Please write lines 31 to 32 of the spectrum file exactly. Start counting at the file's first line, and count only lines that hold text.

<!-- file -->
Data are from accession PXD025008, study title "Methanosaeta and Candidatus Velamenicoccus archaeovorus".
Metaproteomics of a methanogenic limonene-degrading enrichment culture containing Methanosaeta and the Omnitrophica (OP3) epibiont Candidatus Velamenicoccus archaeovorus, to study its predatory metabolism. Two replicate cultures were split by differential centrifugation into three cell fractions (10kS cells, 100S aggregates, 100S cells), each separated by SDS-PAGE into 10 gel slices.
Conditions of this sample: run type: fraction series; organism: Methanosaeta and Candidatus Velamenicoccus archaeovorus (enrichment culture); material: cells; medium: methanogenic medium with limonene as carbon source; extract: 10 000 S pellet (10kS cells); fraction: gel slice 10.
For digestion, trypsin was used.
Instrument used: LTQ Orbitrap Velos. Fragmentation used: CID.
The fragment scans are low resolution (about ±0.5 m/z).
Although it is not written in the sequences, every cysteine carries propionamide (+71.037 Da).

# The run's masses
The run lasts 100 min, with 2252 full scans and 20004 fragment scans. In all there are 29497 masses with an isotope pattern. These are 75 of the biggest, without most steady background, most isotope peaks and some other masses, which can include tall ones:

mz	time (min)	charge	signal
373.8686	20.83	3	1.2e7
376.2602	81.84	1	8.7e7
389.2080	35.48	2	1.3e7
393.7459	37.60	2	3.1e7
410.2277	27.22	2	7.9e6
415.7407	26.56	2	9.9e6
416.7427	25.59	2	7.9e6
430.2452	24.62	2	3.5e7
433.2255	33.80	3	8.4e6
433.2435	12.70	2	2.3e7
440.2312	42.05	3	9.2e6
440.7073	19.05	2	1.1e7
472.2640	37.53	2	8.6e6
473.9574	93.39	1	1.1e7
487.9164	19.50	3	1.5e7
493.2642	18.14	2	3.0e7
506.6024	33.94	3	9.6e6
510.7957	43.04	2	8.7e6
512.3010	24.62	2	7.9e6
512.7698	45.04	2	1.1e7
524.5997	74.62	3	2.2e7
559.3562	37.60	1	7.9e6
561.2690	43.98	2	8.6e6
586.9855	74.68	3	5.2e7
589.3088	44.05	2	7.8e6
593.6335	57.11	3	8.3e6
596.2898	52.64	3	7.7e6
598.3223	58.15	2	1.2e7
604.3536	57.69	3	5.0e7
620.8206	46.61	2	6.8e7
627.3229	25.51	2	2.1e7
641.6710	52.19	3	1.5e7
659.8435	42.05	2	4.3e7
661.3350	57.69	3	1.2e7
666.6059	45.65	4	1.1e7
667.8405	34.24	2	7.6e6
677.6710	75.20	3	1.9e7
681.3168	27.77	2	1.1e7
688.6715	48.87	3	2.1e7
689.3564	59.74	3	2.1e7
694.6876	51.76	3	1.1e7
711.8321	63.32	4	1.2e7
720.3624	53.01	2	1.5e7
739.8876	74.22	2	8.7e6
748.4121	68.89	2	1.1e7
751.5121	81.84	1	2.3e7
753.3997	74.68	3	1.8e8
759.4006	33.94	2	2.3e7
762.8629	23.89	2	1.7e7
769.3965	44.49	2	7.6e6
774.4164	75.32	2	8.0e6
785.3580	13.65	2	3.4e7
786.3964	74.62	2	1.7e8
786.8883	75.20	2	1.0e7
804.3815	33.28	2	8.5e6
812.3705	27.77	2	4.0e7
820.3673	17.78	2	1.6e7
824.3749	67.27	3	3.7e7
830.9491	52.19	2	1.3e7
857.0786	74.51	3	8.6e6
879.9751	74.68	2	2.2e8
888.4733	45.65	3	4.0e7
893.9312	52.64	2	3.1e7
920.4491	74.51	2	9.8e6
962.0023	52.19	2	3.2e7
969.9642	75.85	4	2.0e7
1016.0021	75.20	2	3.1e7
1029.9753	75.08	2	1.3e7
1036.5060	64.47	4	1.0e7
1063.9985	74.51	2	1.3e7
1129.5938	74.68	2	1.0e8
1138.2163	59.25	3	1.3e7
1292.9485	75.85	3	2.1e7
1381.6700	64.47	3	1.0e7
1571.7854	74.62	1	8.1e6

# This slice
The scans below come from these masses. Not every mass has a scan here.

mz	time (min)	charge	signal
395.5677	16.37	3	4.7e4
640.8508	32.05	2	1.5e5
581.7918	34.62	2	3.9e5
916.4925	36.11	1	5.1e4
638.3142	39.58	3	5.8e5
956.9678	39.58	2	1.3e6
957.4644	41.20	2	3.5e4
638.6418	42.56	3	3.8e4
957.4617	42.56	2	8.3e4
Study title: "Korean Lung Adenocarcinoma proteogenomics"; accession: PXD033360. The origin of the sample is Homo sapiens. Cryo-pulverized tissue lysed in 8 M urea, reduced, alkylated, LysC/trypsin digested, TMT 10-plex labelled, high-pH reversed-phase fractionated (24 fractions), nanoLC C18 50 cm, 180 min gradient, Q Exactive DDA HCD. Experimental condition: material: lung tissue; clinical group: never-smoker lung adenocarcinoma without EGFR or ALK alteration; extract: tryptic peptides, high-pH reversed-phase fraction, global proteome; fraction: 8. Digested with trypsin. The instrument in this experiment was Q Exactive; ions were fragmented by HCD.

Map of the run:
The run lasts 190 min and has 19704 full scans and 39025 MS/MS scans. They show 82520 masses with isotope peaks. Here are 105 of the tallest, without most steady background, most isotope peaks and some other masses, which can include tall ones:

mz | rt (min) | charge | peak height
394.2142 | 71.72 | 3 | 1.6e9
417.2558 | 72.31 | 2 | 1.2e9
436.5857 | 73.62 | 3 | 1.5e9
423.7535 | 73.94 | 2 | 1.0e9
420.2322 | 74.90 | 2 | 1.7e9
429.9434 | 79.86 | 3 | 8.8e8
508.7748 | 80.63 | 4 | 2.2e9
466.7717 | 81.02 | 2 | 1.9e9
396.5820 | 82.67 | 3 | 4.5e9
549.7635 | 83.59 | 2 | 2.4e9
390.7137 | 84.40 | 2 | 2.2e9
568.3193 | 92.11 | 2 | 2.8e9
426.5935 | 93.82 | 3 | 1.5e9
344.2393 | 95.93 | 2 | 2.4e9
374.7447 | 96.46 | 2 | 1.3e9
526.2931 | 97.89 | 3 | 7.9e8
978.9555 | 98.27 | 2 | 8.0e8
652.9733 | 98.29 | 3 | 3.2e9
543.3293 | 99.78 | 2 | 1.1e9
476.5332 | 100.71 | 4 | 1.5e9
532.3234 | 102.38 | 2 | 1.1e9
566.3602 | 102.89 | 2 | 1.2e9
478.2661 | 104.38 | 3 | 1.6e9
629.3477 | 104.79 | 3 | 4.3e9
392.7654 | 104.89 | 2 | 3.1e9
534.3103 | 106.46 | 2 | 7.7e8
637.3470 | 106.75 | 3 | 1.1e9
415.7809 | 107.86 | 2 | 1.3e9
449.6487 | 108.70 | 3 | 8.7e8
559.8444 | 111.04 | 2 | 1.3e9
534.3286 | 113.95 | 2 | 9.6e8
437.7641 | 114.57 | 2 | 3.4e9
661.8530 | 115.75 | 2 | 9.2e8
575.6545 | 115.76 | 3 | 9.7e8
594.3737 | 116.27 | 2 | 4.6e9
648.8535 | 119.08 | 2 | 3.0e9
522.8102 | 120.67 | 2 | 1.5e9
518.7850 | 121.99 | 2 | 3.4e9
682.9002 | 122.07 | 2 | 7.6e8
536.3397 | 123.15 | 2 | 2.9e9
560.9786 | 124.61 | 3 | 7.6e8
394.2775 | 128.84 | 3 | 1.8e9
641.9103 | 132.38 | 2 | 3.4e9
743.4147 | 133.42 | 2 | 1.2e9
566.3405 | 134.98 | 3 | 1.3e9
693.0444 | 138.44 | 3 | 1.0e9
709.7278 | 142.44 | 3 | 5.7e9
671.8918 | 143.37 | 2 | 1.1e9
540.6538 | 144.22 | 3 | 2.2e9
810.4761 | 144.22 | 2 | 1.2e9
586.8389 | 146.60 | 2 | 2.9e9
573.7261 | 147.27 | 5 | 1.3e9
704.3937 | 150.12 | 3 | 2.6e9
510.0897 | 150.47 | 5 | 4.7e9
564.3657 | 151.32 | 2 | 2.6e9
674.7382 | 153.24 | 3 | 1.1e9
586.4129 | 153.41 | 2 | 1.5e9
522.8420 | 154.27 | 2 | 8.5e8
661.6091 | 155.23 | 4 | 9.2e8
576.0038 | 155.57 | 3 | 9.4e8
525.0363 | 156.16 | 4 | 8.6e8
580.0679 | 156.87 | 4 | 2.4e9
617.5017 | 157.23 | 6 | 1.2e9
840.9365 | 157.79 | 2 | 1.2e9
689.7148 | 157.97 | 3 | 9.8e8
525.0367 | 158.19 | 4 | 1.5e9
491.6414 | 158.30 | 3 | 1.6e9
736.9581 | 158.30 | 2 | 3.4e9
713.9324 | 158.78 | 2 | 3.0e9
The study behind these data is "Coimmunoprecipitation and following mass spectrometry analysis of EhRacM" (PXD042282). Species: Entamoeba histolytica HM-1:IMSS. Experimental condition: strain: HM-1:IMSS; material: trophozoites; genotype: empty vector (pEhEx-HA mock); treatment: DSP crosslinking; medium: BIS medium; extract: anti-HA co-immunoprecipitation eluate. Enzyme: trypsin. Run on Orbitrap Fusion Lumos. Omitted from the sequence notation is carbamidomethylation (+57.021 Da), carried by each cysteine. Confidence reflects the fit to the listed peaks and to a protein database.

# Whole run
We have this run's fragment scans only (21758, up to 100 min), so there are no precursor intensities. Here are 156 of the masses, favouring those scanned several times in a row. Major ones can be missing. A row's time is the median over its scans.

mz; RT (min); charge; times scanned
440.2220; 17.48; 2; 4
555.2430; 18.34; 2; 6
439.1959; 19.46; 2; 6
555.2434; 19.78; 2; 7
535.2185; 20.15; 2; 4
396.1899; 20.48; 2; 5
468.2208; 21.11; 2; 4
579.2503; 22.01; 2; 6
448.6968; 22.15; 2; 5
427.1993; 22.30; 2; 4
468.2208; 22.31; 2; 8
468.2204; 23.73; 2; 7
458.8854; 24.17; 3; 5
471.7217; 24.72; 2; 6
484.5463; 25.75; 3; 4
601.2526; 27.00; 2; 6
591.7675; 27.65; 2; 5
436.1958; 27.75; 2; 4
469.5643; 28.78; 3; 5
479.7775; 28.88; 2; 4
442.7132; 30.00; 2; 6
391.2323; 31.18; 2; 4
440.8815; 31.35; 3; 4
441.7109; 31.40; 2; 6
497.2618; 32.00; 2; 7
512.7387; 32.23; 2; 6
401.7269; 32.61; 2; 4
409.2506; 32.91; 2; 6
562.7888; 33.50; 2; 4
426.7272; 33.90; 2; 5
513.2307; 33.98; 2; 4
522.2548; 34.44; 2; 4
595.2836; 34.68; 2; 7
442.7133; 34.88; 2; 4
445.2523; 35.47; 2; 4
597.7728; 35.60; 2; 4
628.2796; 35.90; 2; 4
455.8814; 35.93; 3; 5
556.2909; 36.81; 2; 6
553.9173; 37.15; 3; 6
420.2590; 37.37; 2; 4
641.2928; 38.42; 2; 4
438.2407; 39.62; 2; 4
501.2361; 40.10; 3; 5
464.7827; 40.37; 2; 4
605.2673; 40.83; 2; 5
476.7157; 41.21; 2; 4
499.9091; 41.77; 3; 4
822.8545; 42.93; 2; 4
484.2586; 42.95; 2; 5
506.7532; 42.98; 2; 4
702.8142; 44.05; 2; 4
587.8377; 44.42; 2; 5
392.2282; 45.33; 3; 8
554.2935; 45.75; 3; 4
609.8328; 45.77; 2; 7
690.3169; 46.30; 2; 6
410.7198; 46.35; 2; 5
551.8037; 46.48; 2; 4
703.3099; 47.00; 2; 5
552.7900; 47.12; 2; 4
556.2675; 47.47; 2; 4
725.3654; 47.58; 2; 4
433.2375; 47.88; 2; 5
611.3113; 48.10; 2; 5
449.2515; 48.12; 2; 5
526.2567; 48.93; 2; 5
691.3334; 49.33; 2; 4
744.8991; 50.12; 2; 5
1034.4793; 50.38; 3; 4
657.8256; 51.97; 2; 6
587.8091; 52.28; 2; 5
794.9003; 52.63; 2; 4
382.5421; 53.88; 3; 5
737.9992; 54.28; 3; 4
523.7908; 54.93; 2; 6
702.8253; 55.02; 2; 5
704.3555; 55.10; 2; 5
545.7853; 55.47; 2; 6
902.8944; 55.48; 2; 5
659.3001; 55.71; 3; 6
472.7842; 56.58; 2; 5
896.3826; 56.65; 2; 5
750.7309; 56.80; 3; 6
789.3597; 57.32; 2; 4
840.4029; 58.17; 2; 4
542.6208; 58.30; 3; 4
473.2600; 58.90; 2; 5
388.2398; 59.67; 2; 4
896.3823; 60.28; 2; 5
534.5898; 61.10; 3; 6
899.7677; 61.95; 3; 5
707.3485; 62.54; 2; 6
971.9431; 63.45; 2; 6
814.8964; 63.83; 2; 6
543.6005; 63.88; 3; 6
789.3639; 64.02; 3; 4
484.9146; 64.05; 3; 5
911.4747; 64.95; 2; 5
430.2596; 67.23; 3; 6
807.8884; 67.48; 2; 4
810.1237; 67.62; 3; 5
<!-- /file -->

524.5997	74.62	3	2.2e7
559.3562	37.60	1	7.9e6